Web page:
Water filters as we know them today have an interesting beginning. In 1966, a West German entrepreneur named Heinz Hankammer recognized people's age-old desire to optimize the taste of their water, while also treating it for health reasons. His vision was to optimize normal tap water with a simple process and, as a result, developed a filter for producing completely desalinated water. The filter was called the AquaDeMat - you can still find them being used in automotive repair shops throughout Europe to produce distilled water for car batteries.

I'm sure you've heard of Brita filters. Well, that was the name of Hankammer's daughter, and he affectionately used it to name his company. Hankammer's whole family helped him set up his small business, and the first production was accomplished under a pear tree in the family's garden. Brita is now a household word – the world market leader in freestanding whole house water filters.

More chemicals and diseases required more filtering

As scientific techniques became more sophisticated, and industry pumped more chemicals into our water, more impurities were found in drinking water. Chlorine-resistant pathogens that caused illnesses, like hepatitis, gastroenteritis, Legionnaire's Disease and cryptosporidiosis were discovered. At the same time, other treatment techniques were designed to remove more and more chemicals found in drinking water sources.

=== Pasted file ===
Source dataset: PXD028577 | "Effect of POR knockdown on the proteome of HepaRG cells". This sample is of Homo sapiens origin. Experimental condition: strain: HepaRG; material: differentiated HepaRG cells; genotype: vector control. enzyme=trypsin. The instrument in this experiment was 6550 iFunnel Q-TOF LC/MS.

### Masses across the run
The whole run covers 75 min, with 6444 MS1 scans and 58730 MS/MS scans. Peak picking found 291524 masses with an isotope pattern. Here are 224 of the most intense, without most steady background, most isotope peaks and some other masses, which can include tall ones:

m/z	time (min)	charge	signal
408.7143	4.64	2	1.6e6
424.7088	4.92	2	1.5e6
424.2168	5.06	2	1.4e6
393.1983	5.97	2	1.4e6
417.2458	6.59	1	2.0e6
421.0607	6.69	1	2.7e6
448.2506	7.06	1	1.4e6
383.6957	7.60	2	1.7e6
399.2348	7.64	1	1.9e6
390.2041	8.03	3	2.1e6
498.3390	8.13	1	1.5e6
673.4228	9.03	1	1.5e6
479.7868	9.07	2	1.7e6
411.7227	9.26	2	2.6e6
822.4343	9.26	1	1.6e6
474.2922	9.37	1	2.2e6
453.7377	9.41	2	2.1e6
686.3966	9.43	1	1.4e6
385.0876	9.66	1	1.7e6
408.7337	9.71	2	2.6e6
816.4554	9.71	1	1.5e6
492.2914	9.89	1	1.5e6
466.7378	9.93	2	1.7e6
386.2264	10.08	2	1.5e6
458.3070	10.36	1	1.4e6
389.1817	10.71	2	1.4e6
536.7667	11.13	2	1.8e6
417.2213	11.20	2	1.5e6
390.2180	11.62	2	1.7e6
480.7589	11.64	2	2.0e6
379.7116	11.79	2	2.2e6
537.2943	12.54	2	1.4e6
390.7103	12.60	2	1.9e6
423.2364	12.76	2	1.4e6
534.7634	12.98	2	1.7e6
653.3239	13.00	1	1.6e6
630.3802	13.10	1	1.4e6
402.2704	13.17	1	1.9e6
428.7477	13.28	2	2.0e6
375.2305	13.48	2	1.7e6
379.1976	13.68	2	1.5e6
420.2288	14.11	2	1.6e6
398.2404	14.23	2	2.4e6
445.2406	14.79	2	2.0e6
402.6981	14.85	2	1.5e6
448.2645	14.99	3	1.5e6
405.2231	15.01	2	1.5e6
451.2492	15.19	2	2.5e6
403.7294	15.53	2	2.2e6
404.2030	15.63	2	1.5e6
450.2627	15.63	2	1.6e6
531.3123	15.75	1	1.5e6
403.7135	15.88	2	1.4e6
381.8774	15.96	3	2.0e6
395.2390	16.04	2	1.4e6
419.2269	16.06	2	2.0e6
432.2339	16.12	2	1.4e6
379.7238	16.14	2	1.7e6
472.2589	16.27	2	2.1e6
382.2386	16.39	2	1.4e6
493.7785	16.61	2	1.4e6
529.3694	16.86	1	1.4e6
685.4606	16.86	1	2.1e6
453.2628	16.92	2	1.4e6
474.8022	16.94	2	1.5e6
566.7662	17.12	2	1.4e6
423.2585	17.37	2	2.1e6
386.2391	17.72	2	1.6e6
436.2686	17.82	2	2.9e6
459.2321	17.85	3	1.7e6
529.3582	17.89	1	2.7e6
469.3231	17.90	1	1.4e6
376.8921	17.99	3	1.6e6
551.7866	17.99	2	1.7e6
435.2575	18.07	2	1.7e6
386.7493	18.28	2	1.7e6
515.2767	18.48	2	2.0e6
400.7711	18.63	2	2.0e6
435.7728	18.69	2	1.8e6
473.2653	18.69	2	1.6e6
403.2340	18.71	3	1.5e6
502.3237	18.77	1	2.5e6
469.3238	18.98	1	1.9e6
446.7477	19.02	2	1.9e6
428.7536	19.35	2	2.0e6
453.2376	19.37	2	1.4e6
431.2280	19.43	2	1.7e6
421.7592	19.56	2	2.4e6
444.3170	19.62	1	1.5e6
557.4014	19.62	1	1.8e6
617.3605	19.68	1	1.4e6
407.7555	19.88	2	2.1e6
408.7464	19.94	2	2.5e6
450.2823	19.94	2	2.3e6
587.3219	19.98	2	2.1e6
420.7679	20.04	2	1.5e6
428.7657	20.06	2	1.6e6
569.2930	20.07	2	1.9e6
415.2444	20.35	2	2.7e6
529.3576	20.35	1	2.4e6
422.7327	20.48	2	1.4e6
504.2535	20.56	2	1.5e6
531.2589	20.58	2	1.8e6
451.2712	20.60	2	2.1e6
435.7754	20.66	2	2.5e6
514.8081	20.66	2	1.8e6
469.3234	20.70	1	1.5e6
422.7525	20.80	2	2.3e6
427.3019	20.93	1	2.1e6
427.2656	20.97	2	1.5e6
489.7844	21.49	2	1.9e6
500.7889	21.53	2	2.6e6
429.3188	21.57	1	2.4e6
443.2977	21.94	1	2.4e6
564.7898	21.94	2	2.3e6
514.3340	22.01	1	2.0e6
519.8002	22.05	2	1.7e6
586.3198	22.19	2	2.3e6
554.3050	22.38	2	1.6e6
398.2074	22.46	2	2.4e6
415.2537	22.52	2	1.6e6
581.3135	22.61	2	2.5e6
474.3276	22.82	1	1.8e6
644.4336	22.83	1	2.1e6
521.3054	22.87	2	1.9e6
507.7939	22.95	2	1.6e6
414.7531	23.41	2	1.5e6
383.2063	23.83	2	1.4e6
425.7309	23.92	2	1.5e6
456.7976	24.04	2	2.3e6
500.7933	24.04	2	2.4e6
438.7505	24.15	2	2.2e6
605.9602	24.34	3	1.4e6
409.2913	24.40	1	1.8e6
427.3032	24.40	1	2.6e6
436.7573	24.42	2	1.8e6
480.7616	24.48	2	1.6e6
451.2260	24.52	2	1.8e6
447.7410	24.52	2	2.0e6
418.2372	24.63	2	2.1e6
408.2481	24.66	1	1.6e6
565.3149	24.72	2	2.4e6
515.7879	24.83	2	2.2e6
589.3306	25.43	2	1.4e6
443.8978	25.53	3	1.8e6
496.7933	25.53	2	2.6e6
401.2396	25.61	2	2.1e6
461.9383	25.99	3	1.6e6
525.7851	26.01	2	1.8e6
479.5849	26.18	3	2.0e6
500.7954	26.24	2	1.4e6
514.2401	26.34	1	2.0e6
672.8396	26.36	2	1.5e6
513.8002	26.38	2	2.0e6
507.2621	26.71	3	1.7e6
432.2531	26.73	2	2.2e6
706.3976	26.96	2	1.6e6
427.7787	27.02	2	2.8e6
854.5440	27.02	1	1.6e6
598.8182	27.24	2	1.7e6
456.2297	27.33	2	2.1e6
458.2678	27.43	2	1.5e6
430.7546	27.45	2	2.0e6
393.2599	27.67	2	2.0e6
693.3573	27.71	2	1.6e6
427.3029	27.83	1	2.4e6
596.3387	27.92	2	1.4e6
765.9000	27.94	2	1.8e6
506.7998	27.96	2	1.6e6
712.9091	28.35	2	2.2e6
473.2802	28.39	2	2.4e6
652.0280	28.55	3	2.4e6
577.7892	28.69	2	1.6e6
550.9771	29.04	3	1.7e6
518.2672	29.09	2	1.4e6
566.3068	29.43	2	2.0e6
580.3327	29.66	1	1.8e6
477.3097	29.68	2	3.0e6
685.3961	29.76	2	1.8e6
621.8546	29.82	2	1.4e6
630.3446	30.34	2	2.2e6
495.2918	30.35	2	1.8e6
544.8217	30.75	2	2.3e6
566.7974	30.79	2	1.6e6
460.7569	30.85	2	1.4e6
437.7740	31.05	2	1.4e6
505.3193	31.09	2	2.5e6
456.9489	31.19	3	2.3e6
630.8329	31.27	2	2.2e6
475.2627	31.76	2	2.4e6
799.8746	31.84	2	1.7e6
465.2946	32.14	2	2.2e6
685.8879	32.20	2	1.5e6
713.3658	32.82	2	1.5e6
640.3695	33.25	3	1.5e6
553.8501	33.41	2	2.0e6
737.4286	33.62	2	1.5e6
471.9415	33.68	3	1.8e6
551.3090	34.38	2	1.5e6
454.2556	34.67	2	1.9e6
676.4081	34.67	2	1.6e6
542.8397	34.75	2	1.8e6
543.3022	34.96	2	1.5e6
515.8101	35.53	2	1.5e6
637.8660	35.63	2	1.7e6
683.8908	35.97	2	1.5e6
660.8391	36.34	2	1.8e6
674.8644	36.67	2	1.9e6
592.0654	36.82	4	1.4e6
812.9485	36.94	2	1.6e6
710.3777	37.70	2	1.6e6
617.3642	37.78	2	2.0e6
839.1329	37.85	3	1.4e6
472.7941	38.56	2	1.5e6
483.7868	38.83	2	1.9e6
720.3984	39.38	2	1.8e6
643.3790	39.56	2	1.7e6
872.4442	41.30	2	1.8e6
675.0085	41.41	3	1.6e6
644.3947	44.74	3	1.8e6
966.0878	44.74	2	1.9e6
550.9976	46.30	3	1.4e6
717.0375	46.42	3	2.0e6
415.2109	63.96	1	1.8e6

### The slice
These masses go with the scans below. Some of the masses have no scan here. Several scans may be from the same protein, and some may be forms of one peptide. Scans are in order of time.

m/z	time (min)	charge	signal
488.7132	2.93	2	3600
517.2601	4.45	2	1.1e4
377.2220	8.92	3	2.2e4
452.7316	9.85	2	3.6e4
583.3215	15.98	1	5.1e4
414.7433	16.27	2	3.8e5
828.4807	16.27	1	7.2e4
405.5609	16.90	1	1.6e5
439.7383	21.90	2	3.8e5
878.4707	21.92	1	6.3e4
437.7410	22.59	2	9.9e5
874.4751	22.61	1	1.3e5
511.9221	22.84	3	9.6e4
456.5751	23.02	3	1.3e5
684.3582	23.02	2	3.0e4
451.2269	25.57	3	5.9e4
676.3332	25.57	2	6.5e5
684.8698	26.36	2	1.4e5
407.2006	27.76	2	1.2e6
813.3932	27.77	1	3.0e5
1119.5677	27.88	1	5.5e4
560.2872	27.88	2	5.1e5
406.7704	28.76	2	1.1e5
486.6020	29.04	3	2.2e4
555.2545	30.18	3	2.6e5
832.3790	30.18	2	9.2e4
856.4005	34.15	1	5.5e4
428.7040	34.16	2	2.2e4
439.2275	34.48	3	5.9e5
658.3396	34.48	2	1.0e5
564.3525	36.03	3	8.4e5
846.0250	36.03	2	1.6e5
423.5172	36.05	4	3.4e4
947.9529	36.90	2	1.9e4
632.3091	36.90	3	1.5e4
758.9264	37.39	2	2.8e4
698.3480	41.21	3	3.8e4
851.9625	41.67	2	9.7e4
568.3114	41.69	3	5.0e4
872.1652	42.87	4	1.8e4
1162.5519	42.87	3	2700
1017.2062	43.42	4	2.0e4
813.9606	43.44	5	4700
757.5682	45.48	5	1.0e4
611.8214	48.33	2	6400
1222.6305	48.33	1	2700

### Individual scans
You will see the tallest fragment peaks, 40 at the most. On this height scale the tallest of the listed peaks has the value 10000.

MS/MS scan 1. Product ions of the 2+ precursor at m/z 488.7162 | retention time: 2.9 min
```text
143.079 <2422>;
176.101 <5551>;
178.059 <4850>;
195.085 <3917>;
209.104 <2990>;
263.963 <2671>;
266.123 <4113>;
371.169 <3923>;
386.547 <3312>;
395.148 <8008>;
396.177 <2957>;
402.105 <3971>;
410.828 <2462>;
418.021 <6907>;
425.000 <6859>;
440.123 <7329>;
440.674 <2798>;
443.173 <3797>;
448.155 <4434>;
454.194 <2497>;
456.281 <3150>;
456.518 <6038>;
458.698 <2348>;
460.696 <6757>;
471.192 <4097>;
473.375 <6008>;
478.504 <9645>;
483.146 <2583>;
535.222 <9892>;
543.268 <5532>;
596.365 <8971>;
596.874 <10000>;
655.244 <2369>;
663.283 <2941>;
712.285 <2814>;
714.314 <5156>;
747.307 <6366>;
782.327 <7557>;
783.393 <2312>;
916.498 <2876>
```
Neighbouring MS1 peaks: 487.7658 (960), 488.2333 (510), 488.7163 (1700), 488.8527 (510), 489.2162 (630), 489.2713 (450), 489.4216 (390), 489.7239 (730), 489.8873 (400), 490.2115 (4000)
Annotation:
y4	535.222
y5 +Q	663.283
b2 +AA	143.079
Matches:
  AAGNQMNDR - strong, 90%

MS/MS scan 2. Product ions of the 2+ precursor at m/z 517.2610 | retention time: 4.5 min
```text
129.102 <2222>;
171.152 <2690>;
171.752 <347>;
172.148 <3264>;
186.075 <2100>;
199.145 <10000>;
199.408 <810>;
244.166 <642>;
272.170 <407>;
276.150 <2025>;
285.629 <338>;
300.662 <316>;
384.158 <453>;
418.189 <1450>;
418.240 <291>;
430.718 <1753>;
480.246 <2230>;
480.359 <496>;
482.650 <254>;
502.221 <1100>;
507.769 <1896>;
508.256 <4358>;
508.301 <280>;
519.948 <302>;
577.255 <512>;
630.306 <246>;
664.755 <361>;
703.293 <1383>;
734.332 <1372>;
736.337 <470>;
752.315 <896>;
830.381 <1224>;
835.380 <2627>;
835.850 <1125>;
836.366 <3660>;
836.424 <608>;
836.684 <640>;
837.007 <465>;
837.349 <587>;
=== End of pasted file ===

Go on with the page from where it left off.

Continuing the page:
According to a 1995 EPA (Environmental Protection Agency) survey, approximately 64% of community ground water and surface water systems disinfect their water with chlorine. Others use another type of disinfectant, such as ozone or chloramine. In more EPA surveys that followed, from 1976-1995, the percentage of small and medium community water systems that treated their water was steadily increasing. For example, in 1976, only 33% of systems serving fewer than 100 people provided treatment. But by 1995, that number had risen to 69%.

We must now filter out all the impurities we've put into our water

Today, U.S. federal law requires all municipalities to add chlorine to their water supplies and to test tap water for 83 possible contaminants. On top of that, there are many herbicides and pesticides, as well as high levels of lead, to be sought and filtered out. That's why water filters are becoming an increasingly popular solution in most households throughout the world.

Water filters are the simplest and most cost-effective way to improve water quality. Using water filters is really the only way to protect our drinking water. And it's the only way to give us water in its purest form - just as they did in 4000 B.C. The history of water filters is a long one, but throughout the years, all people wanted was that "liquid of life" - pure drinking water.

About the Author: Gareth Marples is a successful freelance copywriter who enjoys working from home. He provides valuable tips and advice for consumers. His numerous articles offer moneysaving tips and valuable insight on typically confusing topics.

This article on the "The History of the Water Filter" reprinted with permission.